“My style changes with every project. I like to read or write the script and then visualize how the comic would ideally look. I don’t always get there, but it’s not the kind of starting-off point that begets uniformity. Also, I feel like if you have one rigid style it starts to define how you work, and what kind of stories you choose to tell.”

    (Link via Joe Gordon.)

 

Also

 

Reviews

 

  • Greg McElhatton on The Super Crazy Cat Dance


    ©2010 Aron Nels Steinke.

    “I love that more children’s book publishers are embracing the comic book form; children are smart and can figure out how the words and pictures come together, and any sort of gateway book to them trying other genres and formats as they get older is a good thing.”

 

Also

 

Commentary

 

  • Mindless Ones: Little big numbers

    How Eddie Campbell made the story behind the failure of Alan Moore and Bill Bill Sinkiewicz’s ambitious graphic novel even more intriguing than said graphic novel.

 

Also

 

Comics and Art

 

  • Ger Apeldoorn: Al Capp and Milton Caniff’s Colonel Gilfeather

    “Today, I have a series of cartoons for the serious collector. Colonel Gilfeather was a one panel gag/story series, which the young Milton Caniff took over from Al Capp, when he got up and left to do Li’l Abner. As far as I can see, Caniff took over from September 1932, continuing the feature well into 1933. It has always surprised me to see how eager some comic strip scolars are to attribute everthing that is good about Mr. Caniff’s work to Noel Sickles. As you can see here, he was no slouch himself either, even when he still had to work out the chiascuro technique that made his style (and which he admitted was developed by him copying and trying to top Sickles).”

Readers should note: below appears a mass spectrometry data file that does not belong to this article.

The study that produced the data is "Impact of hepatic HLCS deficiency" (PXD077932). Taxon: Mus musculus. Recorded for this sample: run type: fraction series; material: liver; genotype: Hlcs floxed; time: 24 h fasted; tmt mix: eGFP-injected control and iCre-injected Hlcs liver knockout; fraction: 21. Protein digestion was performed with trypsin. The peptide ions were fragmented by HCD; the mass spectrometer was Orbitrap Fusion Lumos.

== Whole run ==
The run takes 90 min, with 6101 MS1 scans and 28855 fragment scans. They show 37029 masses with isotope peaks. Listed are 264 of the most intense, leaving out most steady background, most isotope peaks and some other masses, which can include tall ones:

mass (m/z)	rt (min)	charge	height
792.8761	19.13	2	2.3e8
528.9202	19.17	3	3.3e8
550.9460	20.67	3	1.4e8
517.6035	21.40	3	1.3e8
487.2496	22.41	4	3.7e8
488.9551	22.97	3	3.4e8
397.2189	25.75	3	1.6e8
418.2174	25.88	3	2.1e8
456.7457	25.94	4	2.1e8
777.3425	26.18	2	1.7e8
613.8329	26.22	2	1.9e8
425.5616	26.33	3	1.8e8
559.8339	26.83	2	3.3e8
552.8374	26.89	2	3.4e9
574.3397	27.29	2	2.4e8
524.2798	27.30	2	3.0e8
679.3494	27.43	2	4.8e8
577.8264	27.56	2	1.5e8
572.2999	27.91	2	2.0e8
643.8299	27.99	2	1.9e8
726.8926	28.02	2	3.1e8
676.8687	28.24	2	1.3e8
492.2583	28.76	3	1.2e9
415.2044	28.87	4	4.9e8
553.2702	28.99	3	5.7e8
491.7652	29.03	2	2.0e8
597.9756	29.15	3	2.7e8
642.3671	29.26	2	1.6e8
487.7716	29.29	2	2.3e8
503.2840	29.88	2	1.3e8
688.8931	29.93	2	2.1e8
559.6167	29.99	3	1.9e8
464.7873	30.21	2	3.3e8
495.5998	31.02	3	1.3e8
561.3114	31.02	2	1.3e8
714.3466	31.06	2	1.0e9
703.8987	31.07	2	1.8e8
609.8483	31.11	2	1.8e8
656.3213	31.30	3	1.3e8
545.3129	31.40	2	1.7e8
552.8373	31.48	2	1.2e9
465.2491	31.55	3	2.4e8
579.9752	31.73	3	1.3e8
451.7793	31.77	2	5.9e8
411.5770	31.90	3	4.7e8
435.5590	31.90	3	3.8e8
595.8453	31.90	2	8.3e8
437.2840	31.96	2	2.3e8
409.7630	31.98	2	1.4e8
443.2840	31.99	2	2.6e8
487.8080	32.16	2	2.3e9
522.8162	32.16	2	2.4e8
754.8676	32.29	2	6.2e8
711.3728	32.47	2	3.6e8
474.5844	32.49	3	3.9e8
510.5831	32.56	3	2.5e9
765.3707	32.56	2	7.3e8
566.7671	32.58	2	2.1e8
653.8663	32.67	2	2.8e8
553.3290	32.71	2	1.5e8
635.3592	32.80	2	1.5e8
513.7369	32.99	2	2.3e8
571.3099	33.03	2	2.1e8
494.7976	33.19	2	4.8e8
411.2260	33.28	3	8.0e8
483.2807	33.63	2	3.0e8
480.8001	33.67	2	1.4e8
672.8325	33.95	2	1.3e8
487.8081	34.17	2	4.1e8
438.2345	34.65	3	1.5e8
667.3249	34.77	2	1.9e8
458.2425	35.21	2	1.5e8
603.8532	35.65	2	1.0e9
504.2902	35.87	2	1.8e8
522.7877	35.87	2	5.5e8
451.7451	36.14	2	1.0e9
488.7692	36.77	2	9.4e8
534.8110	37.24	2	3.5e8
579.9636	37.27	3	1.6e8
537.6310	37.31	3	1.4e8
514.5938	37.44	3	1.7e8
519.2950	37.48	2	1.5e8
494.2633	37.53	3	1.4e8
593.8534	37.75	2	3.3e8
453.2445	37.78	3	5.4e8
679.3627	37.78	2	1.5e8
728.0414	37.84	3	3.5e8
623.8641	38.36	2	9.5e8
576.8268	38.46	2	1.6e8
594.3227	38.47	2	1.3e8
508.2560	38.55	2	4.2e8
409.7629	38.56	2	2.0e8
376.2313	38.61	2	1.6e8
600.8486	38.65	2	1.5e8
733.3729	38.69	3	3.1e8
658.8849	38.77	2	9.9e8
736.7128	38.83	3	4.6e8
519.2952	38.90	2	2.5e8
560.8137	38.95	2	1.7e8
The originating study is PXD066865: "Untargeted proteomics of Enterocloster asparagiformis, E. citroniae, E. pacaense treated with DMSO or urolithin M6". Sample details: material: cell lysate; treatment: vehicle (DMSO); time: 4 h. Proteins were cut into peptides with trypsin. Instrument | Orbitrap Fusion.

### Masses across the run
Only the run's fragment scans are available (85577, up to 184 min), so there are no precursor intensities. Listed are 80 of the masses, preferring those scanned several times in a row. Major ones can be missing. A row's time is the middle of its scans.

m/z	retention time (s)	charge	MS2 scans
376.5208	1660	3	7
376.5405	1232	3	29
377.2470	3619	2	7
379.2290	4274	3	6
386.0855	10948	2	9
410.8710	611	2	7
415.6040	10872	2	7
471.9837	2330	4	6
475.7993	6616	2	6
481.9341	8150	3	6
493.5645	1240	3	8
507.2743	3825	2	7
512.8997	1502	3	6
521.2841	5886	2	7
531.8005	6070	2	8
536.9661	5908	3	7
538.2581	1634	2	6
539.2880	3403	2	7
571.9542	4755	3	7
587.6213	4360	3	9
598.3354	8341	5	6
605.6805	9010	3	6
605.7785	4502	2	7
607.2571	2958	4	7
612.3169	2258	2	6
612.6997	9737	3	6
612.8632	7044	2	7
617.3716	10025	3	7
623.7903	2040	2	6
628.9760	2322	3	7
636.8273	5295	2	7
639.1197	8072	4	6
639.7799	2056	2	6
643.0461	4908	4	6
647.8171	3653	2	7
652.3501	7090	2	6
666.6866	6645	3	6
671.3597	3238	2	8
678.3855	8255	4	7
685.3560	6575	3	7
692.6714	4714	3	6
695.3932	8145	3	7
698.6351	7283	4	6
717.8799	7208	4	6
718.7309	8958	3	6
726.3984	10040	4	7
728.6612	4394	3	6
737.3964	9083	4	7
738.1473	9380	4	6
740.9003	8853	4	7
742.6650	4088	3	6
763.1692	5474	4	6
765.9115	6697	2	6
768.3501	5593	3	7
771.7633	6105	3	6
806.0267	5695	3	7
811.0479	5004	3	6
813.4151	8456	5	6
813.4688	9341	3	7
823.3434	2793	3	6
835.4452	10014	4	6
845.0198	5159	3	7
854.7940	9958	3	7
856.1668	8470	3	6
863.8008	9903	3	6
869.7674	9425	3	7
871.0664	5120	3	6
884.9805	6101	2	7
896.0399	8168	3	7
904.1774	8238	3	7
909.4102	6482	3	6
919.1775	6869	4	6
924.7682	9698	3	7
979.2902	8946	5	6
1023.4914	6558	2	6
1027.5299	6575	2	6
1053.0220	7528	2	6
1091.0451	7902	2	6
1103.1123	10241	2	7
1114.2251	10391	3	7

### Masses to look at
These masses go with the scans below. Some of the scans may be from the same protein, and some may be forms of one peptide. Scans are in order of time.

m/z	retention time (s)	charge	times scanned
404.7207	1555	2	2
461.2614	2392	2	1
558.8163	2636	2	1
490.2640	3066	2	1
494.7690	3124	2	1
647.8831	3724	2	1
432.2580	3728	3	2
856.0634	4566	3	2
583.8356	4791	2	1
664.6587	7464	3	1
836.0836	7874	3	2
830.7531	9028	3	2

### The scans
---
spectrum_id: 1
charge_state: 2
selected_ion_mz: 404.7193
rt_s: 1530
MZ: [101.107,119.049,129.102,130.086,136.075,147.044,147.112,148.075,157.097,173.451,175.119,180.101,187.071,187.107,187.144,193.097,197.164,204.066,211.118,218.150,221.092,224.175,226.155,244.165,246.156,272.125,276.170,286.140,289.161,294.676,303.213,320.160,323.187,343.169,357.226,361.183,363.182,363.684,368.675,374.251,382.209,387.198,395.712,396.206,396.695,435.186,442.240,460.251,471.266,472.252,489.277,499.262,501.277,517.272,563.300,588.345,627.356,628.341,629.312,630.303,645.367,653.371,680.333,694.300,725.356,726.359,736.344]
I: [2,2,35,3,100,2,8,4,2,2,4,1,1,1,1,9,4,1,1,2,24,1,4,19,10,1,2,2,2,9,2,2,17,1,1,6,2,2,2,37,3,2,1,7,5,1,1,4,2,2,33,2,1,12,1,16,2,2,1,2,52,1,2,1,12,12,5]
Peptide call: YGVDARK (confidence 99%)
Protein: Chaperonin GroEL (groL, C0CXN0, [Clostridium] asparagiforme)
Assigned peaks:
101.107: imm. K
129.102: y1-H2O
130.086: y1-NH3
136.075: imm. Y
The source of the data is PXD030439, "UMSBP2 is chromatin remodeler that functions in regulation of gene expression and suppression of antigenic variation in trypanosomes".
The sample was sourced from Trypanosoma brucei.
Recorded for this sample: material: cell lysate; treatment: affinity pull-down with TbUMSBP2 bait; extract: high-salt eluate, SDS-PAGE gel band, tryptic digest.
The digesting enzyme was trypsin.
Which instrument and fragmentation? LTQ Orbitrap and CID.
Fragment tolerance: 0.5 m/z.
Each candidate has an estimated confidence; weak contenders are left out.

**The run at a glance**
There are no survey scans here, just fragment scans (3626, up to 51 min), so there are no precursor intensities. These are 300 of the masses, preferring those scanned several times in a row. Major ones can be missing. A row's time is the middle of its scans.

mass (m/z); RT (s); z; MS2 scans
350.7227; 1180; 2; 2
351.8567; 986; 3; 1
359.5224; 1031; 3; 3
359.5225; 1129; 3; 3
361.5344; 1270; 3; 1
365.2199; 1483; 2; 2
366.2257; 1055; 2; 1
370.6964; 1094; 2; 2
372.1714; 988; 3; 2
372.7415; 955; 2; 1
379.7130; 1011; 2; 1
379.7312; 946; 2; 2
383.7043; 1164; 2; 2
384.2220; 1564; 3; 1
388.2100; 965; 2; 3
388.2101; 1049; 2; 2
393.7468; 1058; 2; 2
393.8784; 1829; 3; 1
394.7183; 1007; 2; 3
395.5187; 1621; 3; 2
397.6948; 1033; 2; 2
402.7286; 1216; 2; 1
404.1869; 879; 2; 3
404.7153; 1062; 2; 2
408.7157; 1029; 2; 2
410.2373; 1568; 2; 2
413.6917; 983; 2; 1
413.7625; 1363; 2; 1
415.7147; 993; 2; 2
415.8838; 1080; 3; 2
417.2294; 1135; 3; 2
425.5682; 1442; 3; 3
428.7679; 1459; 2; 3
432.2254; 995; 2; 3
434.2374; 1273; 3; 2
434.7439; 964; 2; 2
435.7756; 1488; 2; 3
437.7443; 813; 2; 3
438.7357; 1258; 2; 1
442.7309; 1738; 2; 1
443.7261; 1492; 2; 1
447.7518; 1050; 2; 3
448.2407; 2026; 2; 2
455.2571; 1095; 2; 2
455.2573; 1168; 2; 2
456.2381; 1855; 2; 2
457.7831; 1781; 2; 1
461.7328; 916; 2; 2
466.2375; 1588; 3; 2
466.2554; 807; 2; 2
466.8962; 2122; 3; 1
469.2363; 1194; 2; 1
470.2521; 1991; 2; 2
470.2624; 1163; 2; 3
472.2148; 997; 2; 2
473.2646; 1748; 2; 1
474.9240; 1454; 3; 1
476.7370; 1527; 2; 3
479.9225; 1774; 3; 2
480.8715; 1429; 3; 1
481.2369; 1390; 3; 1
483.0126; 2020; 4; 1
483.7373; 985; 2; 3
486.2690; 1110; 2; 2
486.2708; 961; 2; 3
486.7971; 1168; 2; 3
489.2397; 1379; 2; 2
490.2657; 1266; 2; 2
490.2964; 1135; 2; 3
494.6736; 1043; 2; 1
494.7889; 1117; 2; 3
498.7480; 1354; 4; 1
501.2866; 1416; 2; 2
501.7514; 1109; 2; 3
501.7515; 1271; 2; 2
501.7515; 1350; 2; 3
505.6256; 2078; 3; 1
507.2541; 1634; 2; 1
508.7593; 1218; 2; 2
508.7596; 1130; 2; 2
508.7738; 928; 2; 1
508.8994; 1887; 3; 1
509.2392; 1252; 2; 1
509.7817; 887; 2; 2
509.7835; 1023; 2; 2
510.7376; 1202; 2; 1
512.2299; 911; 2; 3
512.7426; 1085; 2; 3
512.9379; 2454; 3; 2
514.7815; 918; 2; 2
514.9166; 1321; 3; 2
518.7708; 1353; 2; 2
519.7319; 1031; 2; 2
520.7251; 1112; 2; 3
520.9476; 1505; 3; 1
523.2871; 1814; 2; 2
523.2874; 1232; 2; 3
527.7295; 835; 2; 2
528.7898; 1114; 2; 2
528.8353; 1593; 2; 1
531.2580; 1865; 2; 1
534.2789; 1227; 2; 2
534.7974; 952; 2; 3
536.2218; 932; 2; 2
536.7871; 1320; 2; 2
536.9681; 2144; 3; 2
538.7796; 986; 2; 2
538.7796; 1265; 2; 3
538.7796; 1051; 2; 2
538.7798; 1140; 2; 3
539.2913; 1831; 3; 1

Also

 

Multimedia

 

  • First Tuesday Book Club: Graphic-novel discussion

    Eddie Campbell, Sophie Cunningham, Bruce Mutard and Nicki Greenberg join host Jennifer Byrne to talk about modern comics. Presentation available either in streaming video or downloadable file formats for later viewing.

    (Link via Gary Chaloner.)

 

Comics Culture

 

  • Tom Richmond: Cartoonists in Afghanistan, part two

    “Note to self — the next time I go on one of these USO tours to a war zone, DO NOT tell The Lovely Anna if there is a rocket attack on our base until AFTER I get home.”

 

Also

  • Taiwan Today: Liu Hsing-chin entrusts work to National Museum of Taiwan History
  • Anime News Network: Ken Akamatsu plans free website for out-of-print manga
  • The Drum: Marketing The Beano
  • Suzi Parker: Marvel promotes female protagonist for reason other than cleavage

 

  • Your Not-Comics Link of the Day:

    Mara Altman profiles Metropolitan/Last Days of Disco director Whit Stillman, who’s just completed his first new film in over a decade.

    (Link via Ed Gonzalez.)

 

Events Calendar

 

Today:

 

  • Nov. 17 (London, England): Pat Mills, Adam Lavis and Clint Langley discuss the life and art of John Hicklenton at the London Print Studio on Harrow Road, from 7-8PM. Details here.